Joining me in today’s episode is Christina Stembel, the Founder of Farmgirl Flowers.
Farmgirl Flowers reimagined the way people shop for flowers, plants and non-perishable gifts by offering fewer, better options and a best-in-class unboxing and customer experience. Christina started this business in 2010 and is the only sole female founder & CEO of a large scale e-commerce floral company, who bootstrapped the business into $60+ million in annual revenue.
In this episode we’re covering how Christina went in pursuit of disrupting an industry she had experienced a problem in, how she bootstrapped her brand from a $49k investment into a business that will do more than 60 million in revenue this year, the strategies that she used to acquire customers without a marketing budget and why this year has been her biggest year of growth.
I so enjoyed this episode and came away feeling so invigorated in my own pursuit to build Female Startup Club - and I hope you get that same energy too. As always, please do subscribe, rate and review the podcast if you’re loving these founder stories.
Please note, this transcript has been copy pasted without the lovely touch of a human editor. Please expect some typos!
Christina: Yeah, absolutely. So I am the founder and CEO of E Commerce Flower Company called Farmgirl Flowers. We are similar to what you think of when you think of online flowers. The better we like to think than the traditional the traditional guys. So we do all of our business online and we are we do it a little different.
Christina: So instead of having hundreds of options like our competitors, do, we have fewer better options. And this is very commonplace now. But back when I started in 2010, that was not the case. Also, something this is really special and different is that we're bootstrapped. So we've never taken any outside capital, the only large scale e-commerce company in the United States that can say that. And we've just built it the old school way of reinvesting the little amounts of profit we have and spending less than we make, which is just a very novel concept, it seems like anymore. And we've grown it to about 250 people. We are located in two countries now and a revenue about sixty four million this year.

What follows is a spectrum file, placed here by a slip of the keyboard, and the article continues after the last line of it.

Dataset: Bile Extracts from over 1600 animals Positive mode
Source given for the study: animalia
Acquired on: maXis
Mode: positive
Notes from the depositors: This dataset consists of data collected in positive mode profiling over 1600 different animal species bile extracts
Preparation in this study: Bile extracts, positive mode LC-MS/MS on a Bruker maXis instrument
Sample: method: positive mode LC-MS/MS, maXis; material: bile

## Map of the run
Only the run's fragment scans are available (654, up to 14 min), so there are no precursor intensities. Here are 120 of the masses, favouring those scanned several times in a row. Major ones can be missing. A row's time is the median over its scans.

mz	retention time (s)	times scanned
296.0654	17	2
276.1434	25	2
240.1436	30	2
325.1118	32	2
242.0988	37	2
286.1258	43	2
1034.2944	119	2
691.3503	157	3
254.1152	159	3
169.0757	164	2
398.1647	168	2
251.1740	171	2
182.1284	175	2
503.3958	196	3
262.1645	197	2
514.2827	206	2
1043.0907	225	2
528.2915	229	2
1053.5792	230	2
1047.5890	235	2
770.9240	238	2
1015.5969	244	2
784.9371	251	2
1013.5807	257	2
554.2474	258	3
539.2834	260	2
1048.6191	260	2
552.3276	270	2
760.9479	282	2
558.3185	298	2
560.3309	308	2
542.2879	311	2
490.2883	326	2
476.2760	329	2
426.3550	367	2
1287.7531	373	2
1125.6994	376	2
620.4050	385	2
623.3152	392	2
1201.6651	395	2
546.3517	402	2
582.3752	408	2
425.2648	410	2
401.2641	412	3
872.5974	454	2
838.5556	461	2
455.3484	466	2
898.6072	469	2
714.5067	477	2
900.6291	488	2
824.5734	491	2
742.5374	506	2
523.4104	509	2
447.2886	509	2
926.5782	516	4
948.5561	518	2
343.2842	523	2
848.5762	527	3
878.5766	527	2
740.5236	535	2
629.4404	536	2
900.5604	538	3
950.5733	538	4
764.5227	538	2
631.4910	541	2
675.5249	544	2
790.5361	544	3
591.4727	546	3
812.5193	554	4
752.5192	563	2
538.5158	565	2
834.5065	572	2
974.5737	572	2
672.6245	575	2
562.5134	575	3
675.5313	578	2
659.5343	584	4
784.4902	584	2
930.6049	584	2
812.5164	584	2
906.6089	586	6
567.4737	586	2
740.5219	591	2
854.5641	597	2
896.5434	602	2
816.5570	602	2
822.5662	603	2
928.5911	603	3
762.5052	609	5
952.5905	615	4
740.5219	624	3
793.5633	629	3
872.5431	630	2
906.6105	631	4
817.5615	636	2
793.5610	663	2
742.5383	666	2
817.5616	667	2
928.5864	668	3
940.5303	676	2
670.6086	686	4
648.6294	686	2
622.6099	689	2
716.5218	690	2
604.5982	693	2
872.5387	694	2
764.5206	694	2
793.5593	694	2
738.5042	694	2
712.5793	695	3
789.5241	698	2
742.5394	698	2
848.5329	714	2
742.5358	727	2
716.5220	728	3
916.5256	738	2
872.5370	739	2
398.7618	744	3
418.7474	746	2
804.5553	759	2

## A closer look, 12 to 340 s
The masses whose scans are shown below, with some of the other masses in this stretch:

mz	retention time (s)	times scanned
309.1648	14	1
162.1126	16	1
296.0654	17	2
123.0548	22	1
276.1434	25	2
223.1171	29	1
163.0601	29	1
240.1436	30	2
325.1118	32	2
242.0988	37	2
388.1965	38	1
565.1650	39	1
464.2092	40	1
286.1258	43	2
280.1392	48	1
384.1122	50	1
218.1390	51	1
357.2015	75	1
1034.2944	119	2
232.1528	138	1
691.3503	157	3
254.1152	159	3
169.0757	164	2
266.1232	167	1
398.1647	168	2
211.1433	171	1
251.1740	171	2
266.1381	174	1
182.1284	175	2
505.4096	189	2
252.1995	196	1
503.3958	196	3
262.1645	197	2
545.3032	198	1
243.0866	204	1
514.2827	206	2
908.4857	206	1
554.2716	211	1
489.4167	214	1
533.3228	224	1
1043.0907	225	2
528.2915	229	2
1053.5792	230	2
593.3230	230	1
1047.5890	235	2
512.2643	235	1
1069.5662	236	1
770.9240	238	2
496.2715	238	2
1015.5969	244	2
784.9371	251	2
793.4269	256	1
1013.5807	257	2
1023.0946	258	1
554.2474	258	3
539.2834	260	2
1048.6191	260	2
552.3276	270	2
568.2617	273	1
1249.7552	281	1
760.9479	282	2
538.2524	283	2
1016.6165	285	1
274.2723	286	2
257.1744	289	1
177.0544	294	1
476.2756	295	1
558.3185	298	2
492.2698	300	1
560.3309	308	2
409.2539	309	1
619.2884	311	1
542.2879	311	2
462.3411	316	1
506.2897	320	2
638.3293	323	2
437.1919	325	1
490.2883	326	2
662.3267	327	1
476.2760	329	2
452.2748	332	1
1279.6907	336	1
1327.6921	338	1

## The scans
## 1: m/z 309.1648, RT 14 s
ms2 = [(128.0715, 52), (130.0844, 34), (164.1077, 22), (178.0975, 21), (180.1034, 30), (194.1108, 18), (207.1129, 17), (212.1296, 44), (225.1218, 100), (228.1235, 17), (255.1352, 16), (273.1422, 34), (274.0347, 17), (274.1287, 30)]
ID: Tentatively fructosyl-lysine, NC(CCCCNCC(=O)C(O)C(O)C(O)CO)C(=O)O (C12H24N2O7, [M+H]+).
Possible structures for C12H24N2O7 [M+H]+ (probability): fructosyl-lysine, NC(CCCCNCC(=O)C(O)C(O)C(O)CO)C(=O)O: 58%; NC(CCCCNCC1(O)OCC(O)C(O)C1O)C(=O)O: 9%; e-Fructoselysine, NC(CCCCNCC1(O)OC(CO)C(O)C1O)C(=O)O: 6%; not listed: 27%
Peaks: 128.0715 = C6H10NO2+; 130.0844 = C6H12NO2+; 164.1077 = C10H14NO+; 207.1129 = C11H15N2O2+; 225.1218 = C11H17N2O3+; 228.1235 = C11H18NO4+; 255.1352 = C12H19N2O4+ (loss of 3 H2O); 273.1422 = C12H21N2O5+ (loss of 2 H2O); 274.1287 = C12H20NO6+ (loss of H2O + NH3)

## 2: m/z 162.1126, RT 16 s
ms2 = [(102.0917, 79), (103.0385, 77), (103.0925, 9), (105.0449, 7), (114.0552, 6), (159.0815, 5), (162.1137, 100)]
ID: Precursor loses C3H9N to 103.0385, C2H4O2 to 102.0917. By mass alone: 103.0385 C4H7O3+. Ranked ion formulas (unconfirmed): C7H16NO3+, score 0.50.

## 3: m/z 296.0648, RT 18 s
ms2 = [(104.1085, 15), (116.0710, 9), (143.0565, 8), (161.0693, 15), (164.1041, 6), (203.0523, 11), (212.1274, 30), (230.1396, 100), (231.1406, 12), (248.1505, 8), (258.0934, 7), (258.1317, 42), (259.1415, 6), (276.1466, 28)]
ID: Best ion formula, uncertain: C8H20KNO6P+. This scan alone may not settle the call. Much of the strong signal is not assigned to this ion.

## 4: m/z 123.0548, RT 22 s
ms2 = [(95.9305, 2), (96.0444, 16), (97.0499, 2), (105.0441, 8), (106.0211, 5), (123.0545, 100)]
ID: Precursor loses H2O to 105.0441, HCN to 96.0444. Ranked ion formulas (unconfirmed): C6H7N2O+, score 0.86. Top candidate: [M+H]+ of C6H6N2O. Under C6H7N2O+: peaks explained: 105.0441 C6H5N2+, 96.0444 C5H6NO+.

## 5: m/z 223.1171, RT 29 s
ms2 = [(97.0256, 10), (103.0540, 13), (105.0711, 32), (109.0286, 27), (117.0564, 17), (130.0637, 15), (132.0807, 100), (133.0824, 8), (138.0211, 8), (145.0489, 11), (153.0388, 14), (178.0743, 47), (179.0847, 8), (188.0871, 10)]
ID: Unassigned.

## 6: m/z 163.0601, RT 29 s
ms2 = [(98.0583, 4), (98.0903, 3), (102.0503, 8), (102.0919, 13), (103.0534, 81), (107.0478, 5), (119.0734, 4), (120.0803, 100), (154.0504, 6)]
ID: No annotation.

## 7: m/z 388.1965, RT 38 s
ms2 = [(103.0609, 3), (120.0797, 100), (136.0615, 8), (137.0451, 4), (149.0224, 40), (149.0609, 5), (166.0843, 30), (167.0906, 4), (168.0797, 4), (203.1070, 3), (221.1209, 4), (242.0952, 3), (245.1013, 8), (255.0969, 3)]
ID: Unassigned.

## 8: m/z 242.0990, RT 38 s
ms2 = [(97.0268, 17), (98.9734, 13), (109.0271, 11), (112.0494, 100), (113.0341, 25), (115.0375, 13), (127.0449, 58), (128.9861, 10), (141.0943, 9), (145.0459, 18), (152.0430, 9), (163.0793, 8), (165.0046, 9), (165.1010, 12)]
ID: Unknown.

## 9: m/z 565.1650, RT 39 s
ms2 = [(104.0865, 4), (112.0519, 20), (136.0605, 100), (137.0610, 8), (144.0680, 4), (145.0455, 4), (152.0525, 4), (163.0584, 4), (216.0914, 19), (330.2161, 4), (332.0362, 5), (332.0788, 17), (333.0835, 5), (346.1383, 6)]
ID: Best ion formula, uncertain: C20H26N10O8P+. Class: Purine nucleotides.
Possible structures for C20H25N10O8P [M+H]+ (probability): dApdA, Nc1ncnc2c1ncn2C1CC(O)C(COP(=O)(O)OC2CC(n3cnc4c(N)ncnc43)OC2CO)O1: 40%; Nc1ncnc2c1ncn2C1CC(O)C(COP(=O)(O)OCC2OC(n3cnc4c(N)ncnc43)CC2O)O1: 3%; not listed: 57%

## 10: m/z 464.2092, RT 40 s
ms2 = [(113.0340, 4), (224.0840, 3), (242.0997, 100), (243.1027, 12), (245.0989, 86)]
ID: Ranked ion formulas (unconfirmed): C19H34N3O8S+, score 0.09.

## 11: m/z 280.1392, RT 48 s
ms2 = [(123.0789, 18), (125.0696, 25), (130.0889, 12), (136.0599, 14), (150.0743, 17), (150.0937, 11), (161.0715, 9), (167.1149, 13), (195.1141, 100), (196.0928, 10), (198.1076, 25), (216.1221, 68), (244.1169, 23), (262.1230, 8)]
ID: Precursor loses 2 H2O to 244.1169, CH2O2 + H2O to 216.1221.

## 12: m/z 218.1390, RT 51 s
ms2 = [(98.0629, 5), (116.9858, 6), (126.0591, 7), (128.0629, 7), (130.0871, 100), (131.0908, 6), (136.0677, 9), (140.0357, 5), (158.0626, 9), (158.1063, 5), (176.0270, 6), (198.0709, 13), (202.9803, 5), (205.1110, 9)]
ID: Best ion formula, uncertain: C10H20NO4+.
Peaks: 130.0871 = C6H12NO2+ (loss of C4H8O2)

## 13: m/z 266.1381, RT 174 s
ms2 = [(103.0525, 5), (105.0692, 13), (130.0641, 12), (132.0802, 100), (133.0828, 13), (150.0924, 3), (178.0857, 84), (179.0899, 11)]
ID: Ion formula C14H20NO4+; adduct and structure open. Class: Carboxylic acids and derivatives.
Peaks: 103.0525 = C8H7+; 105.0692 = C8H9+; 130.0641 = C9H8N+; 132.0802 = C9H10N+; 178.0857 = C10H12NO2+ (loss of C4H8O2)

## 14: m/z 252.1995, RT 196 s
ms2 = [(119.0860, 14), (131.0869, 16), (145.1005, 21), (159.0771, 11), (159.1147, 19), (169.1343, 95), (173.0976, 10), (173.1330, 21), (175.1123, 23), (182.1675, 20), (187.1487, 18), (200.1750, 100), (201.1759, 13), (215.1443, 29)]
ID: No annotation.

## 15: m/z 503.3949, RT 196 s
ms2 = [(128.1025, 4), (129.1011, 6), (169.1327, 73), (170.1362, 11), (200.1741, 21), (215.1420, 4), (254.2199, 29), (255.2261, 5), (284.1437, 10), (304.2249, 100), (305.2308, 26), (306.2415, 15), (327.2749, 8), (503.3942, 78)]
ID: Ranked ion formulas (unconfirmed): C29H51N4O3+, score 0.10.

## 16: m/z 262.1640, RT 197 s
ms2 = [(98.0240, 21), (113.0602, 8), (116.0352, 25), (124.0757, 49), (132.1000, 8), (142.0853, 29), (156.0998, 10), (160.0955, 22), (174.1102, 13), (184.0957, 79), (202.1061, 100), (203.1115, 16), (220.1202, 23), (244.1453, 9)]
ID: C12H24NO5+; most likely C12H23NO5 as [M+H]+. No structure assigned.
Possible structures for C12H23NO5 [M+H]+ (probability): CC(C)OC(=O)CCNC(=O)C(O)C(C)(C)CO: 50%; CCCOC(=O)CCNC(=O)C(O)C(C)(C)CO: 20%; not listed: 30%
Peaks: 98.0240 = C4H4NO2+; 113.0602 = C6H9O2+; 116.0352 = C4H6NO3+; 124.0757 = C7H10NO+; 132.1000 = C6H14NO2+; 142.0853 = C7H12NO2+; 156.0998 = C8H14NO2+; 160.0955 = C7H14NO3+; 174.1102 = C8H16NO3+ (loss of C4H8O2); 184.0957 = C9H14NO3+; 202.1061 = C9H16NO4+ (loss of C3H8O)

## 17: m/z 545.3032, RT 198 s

Doone: Oh, my goodness, what an achievement. Holy moly, that's incredible. I want to go back to life before you started Farm Girl Flowers to find out what you were up to and why you were thinking about starting a business in the first place. What was getting you interested in entrepreneurship?
Christina: Yes, so I've been interested in entrepreneurship for at least a decade before I actually started, I was that person that would carry a notebook around with them a hundred percent of the time. And I would put so many ideas. I still do. I still have probably two to three new ideas a week, which is down from probably 10 to 20 that I had before. But my goal wasn't to start. I think as women, I get really passionate about this, this part of the discussion, too. I think any time that a woman goes into a creative business, there's this natural assumption, which I think is just years and years of conditioning where we think that that must have been her passion in life. And like, you know, I must have grown up in my grandmother's garden and loving flowers and flower crowns and flowing flower dresses. And that was not the case at all. I just wanted to start a business that would take off a few boxes. And this was the first idea I had in the first industry. I found that didn't have any recent disruption in the boxes I wanted to check off or I wanted to do something really different. I didn't want to just take somebody else's idea, tweak it one percent and then basically copy it. I wanted to actually disrupt an entire category. And so a lot of the ideas I had weren't able to be big enough to do that. Even if I could get only a small amount of market share, I wanted to be able to grow really big. And flowers was an industry that I found that was a huge industry. And the most recent innovation was years ago in the mid nineties. And it wasn't great innovation. It actually made it a more generic industry. And so in I live in Silicon Valley and so I was seeing everybody around me like disrupting everything, like toothbrushes to potato chips and everything in between.